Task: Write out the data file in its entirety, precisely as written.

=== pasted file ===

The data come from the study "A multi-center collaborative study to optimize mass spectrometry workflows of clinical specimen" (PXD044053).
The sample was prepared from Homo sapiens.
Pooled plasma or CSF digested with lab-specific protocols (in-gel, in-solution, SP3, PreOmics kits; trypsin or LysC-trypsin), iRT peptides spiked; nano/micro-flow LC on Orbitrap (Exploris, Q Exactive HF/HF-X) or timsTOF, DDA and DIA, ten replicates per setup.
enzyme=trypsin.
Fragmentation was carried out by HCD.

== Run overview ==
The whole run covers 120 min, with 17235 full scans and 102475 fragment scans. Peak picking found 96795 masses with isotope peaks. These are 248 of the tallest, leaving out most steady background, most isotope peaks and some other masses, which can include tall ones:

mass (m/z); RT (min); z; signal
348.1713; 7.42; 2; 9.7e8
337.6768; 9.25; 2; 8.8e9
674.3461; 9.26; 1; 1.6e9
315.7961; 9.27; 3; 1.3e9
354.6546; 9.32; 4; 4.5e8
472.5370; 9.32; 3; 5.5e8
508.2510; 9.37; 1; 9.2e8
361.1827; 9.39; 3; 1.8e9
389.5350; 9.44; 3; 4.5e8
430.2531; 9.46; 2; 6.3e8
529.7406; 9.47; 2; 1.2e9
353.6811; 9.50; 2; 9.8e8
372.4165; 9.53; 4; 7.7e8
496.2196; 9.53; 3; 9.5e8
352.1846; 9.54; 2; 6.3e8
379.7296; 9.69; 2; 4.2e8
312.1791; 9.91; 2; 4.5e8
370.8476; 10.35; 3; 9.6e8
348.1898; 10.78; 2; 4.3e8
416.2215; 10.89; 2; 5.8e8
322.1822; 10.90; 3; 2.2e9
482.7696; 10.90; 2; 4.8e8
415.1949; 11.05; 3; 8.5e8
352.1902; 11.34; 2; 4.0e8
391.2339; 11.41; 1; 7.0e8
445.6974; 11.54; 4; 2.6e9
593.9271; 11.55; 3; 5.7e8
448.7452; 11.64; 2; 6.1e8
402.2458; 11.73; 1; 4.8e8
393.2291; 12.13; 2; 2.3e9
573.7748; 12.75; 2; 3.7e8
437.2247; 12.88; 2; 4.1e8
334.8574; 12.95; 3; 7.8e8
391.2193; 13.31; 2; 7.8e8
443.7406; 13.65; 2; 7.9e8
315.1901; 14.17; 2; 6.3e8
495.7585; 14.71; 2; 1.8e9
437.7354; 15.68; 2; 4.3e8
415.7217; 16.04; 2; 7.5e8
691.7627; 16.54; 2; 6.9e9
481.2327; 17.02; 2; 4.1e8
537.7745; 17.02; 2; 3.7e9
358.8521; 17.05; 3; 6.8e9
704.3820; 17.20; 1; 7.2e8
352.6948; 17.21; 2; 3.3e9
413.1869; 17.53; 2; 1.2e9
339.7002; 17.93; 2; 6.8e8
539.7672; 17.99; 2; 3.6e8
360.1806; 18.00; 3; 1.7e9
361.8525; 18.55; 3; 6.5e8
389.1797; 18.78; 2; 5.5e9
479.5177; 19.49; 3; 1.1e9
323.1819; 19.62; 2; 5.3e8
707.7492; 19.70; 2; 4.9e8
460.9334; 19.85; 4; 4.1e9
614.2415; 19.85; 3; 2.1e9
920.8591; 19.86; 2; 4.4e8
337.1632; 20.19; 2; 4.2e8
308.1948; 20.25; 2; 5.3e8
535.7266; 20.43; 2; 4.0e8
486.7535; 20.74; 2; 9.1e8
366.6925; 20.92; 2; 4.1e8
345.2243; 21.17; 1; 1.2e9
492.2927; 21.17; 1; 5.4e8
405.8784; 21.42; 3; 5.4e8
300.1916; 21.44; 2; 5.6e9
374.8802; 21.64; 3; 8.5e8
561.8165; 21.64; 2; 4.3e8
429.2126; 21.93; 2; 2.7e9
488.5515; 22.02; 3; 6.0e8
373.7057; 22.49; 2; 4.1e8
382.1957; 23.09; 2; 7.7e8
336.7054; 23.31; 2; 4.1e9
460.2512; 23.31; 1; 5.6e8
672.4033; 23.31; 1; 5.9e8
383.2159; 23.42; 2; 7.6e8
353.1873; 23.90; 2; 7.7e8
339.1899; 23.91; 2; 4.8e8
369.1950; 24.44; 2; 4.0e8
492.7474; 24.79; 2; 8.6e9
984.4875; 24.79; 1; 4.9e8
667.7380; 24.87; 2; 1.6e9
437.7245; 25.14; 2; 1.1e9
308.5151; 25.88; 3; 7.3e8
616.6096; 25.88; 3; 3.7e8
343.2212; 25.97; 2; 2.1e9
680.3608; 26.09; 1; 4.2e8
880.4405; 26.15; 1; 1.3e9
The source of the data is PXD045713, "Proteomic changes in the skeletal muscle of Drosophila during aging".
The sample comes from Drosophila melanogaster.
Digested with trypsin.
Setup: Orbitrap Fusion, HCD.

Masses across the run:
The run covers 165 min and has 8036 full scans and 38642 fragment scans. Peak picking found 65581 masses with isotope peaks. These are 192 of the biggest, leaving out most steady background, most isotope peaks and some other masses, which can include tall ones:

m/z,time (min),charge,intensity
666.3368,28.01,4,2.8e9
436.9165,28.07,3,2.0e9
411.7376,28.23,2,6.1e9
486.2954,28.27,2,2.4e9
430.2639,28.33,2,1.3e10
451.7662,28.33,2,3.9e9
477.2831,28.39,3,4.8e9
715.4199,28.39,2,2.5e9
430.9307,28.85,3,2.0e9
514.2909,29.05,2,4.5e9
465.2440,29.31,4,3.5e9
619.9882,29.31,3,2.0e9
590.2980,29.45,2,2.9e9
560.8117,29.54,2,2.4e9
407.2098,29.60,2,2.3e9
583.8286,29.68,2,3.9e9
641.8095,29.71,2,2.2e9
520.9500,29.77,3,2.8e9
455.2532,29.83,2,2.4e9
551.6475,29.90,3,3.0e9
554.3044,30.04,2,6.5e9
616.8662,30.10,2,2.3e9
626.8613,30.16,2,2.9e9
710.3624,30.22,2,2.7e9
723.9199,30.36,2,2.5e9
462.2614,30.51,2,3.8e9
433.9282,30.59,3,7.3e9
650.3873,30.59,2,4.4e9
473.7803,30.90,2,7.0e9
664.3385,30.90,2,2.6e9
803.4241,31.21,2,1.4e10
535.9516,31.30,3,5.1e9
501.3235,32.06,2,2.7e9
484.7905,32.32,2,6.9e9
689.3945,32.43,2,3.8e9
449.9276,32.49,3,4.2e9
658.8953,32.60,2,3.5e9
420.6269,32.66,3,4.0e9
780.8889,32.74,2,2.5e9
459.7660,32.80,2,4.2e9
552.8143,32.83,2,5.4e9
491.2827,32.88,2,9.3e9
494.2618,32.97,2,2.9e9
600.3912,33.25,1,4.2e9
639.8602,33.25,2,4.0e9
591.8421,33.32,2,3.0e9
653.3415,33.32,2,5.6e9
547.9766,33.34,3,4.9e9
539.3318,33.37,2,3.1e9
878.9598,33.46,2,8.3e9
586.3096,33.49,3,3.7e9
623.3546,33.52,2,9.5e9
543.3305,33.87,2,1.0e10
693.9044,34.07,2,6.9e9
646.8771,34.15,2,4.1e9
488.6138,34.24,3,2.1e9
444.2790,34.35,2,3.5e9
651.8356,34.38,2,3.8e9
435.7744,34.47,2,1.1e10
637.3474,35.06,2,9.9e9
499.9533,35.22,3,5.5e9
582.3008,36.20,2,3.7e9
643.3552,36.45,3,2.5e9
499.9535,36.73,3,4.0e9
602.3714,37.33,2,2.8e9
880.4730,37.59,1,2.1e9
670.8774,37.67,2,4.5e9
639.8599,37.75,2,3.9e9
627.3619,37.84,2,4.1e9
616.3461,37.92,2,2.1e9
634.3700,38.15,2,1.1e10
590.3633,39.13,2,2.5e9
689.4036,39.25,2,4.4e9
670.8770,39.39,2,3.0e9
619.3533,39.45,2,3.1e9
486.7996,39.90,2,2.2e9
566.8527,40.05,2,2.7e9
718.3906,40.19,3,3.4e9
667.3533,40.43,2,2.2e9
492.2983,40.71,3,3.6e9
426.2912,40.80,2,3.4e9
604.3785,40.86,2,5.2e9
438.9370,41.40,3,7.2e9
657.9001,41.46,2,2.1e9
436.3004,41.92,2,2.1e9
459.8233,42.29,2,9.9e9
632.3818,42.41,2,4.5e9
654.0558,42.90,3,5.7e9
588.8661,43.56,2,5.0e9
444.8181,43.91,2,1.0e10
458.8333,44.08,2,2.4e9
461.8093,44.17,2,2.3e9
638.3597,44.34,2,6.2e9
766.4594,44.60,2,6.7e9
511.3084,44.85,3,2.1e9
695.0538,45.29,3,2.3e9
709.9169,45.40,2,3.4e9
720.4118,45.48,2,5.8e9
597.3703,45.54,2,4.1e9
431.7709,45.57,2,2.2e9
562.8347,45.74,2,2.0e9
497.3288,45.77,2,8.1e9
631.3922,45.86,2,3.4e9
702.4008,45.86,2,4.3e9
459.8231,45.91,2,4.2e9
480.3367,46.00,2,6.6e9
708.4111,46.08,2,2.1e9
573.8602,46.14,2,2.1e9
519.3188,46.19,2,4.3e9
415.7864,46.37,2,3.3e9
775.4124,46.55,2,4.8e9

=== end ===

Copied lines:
The data come from the study "A multi-center collaborative study to optimize mass spectrometry workflows of clinical specimen" (PXD044053).
The sample was prepared from Homo sapiens.
Pooled plasma or CSF digested with lab-specific protocols (in-gel, in-solution, SP3, PreOmics kits; trypsin or LysC-trypsin), iRT peptides spiked; nano/micro-flow LC on Orbitrap (Exploris, Q Exactive HF/HF-X) or timsTOF, DDA and DIA, ten replicates per setup.
enzyme=trypsin.
Fragmentation was carried out by HCD.

== Run overview ==
The whole run covers 120 min, with 17235 full scans and 102475 fragment scans. Peak picking found 96795 masses with isotope peaks. These are 248 of the tallest, leaving out most steady background, most isotope peaks and some other masses, which can include tall ones:

mass (m/z); RT (min); z; signal
348.1713; 7.42; 2; 9.7e8
337.6768; 9.25; 2; 8.8e9
674.3461; 9.26; 1; 1.6e9
315.7961; 9.27; 3; 1.3e9
354.6546; 9.32; 4; 4.5e8
472.5370; 9.32; 3; 5.5e8
508.2510; 9.37; 1; 9.2e8
361.1827; 9.39; 3; 1.8e9
389.5350; 9.44; 3; 4.5e8
430.2531; 9.46; 2; 6.3e8
529.7406; 9.47; 2; 1.2e9
353.6811; 9.50; 2; 9.8e8
372.4165; 9.53; 4; 7.7e8
496.2196; 9.53; 3; 9.5e8
352.1846; 9.54; 2; 6.3e8
379.7296; 9.69; 2; 4.2e8
312.1791; 9.91; 2; 4.5e8
370.8476; 10.35; 3; 9.6e8
348.1898; 10.78; 2; 4.3e8
416.2215; 10.89; 2; 5.8e8
322.1822; 10.90; 3; 2.2e9
482.7696; 10.90; 2; 4.8e8
415.1949; 11.05; 3; 8.5e8
352.1902; 11.34; 2; 4.0e8
391.2339; 11.41; 1; 7.0e8
445.6974; 11.54; 4; 2.6e9
593.9271; 11.55; 3; 5.7e8
448.7452; 11.64; 2; 6.1e8
402.2458; 11.73; 1; 4.8e8
393.2291; 12.13; 2; 2.3e9
573.7748; 12.75; 2; 3.7e8
437.2247; 12.88; 2; 4.1e8
334.8574; 12.95; 3; 7.8e8
391.2193; 13.31; 2; 7.8e8
443.7406; 13.65; 2; 7.9e8
315.1901; 14.17; 2; 6.3e8
495.7585; 14.71; 2; 1.8e9
437.7354; 15.68; 2; 4.3e8
415.7217; 16.04; 2; 7.5e8
691.7627; 16.54; 2; 6.9e9
481.2327; 17.02; 2; 4.1e8
537.7745; 17.02; 2; 3.7e9
358.8521; 17.05; 3; 6.8e9
704.3820; 17.20; 1; 7.2e8
352.6948; 17.21; 2; 3.3e9
413.1869; 17.53; 2; 1.2e9
339.7002; 17.93; 2; 6.8e8
539.7672; 17.99; 2; 3.6e8
360.1806; 18.00; 3; 1.7e9
361.8525; 18.55; 3; 6.5e8
389.1797; 18.78; 2; 5.5e9
479.5177; 19.49; 3; 1.1e9
323.1819; 19.62; 2; 5.3e8
707.7492; 19.70; 2; 4.9e8
460.9334; 19.85; 4; 4.1e9
614.2415; 19.85; 3; 2.1e9
920.8591; 19.86; 2; 4.4e8
337.1632; 20.19; 2; 4.2e8
308.1948; 20.25; 2; 5.3e8
535.7266; 20.43; 2; 4.0e8
486.7535; 20.74; 2; 9.1e8
366.6925; 20.92; 2; 4.1e8
345.2243; 21.17; 1; 1.2e9
492.2927; 21.17; 1; 5.4e8
405.8784; 21.42; 3; 5.4e8
300.1916; 21.44; 2; 5.6e9
374.8802; 21.64; 3; 8.5e8
561.8165; 21.64; 2; 4.3e8
429.2126; 21.93; 2; 2.7e9
488.5515; 22.02; 3; 6.0e8
373.7057; 22.49; 2; 4.1e8
382.1957; 23.09; 2; 7.7e8
336.7054; 23.31; 2; 4.1e9
460.2512; 23.31; 1; 5.6e8
672.4033; 23.31; 1; 5.9e8
383.2159; 23.42; 2; 7.6e8
353.1873; 23.90; 2; 7.7e8
339.1899; 23.91; 2; 4.8e8
369.1950; 24.44; 2; 4.0e8
492.7474; 24.79; 2; 8.6e9
984.4875; 24.79; 1; 4.9e8
667.7380; 24.87; 2; 1.6e9
437.7245; 25.14; 2; 1.1e9
308.5151; 25.88; 3; 7.3e8
616.6096; 25.88; 3; 3.7e8
343.2212; 25.97; 2; 2.1e9
680.3608; 26.09; 1; 4.2e8
880.4405; 26.15; 1; 1.3e9
The source of the data is PXD045713, "Proteomic changes in the skeletal muscle of Drosophila during aging".
The sample comes from Drosophila melanogaster.
Digested with trypsin.
Setup: Orbitrap Fusion, HCD.

Masses across the run:
The run covers 165 min and has 8036 full scans and 38642 fragment scans. Peak picking found 65581 masses with isotope peaks. These are 192 of the biggest, leaving out most steady background, most isotope peaks and some other masses, which can include tall ones:

m/z,time (min),charge,intensity
666.3368,28.01,4,2.8e9
436.9165,28.07,3,2.0e9
411.7376,28.23,2,6.1e9
486.2954,28.27,2,2.4e9
430.2639,28.33,2,1.3e10
451.7662,28.33,2,3.9e9
477.2831,28.39,3,4.8e9
715.4199,28.39,2,2.5e9
430.9307,28.85,3,2.0e9
514.2909,29.05,2,4.5e9
465.2440,29.31,4,3.5e9
619.9882,29.31,3,2.0e9
590.2980,29.45,2,2.9e9
560.8117,29.54,2,2.4e9
407.2098,29.60,2,2.3e9
583.8286,29.68,2,3.9e9
641.8095,29.71,2,2.2e9
520.9500,29.77,3,2.8e9
455.2532,29.83,2,2.4e9
551.6475,29.90,3,3.0e9
554.3044,30.04,2,6.5e9
616.8662,30.10,2,2.3e9
626.8613,30.16,2,2.9e9
710.3624,30.22,2,2.7e9
723.9199,30.36,2,2.5e9
462.2614,30.51,2,3.8e9
433.9282,30.59,3,7.3e9
650.3873,30.59,2,4.4e9
473.7803,30.90,2,7.0e9
664.3385,30.90,2,2.6e9
803.4241,31.21,2,1.4e10
535.9516,31.30,3,5.1e9
501.3235,32.06,2,2.7e9
484.7905,32.32,2,6.9e9
689.3945,32.43,2,3.8e9
449.9276,32.49,3,4.2e9
658.8953,32.60,2,3.5e9
420.6269,32.66,3,4.0e9
780.8889,32.74,2,2.5e9
459.7660,32.80,2,4.2e9
552.8143,32.83,2,5.4e9
491.2827,32.88,2,9.3e9
494.2618,32.97,2,2.9e9
600.3912,33.25,1,4.2e9
639.8602,33.25,2,4.0e9
591.8421,33.32,2,3.0e9
653.3415,33.32,2,5.6e9
547.9766,33.34,3,4.9e9
539.3318,33.37,2,3.1e9
878.9598,33.46,2,8.3e9
586.3096,33.49,3,3.7e9
623.3546,33.52,2,9.5e9
543.3305,33.87,2,1.0e10
693.9044,34.07,2,6.9e9
646.8771,34.15,2,4.1e9
488.6138,34.24,3,2.1e9
444.2790,34.35,2,3.5e9
651.8356,34.38,2,3.8e9
435.7744,34.47,2,1.1e10
637.3474,35.06,2,9.9e9
499.9533,35.22,3,5.5e9
582.3008,36.20,2,3.7e9
643.3552,36.45,3,2.5e9
499.9535,36.73,3,4.0e9
602.3714,37.33,2,2.8e9
880.4730,37.59,1,2.1e9
670.8774,37.67,2,4.5e9
639.8599,37.75,2,3.9e9
627.3619,37.84,2,4.1e9
616.3461,37.92,2,2.1e9
634.3700,38.15,2,1.1e10
590.3633,39.13,2,2.5e9
689.4036,39.25,2,4.4e9
670.8770,39.39,2,3.0e9
619.3533,39.45,2,3.1e9
486.7996,39.90,2,2.2e9
566.8527,40.05,2,2.7e9
718.3906,40.19,3,3.4e9
667.3533,40.43,2,2.2e9
492.2983,40.71,3,3.6e9
426.2912,40.80,2,3.4e9
604.3785,40.86,2,5.2e9
438.9370,41.40,3,7.2e9
657.9001,41.46,2,2.1e9
436.3004,41.92,2,2.1e9
459.8233,42.29,2,9.9e9
632.3818,42.41,2,4.5e9
654.0558,42.90,3,5.7e9
588.8661,43.56,2,5.0e9
444.8181,43.91,2,1.0e10
458.8333,44.08,2,2.4e9
461.8093,44.17,2,2.3e9
638.3597,44.34,2,6.2e9
766.4594,44.60,2,6.7e9
511.3084,44.85,3,2.1e9
695.0538,45.29,3,2.3e9
709.9169,45.40,2,3.4e9
720.4118,45.48,2,5.8e9
597.3703,45.54,2,4.1e9
431.7709,45.57,2,2.2e9
562.8347,45.74,2,2.0e9
497.3288,45.77,2,8.1e9
631.3922,45.86,2,3.4e9
702.4008,45.86,2,4.3e9
459.8231,45.91,2,4.2e9
480.3367,46.00,2,6.6e9
708.4111,46.08,2,2.1e9
573.8602,46.14,2,2.1e9
519.3188,46.19,2,4.3e9
415.7864,46.37,2,3.3e9
775.4124,46.55,2,4.8e9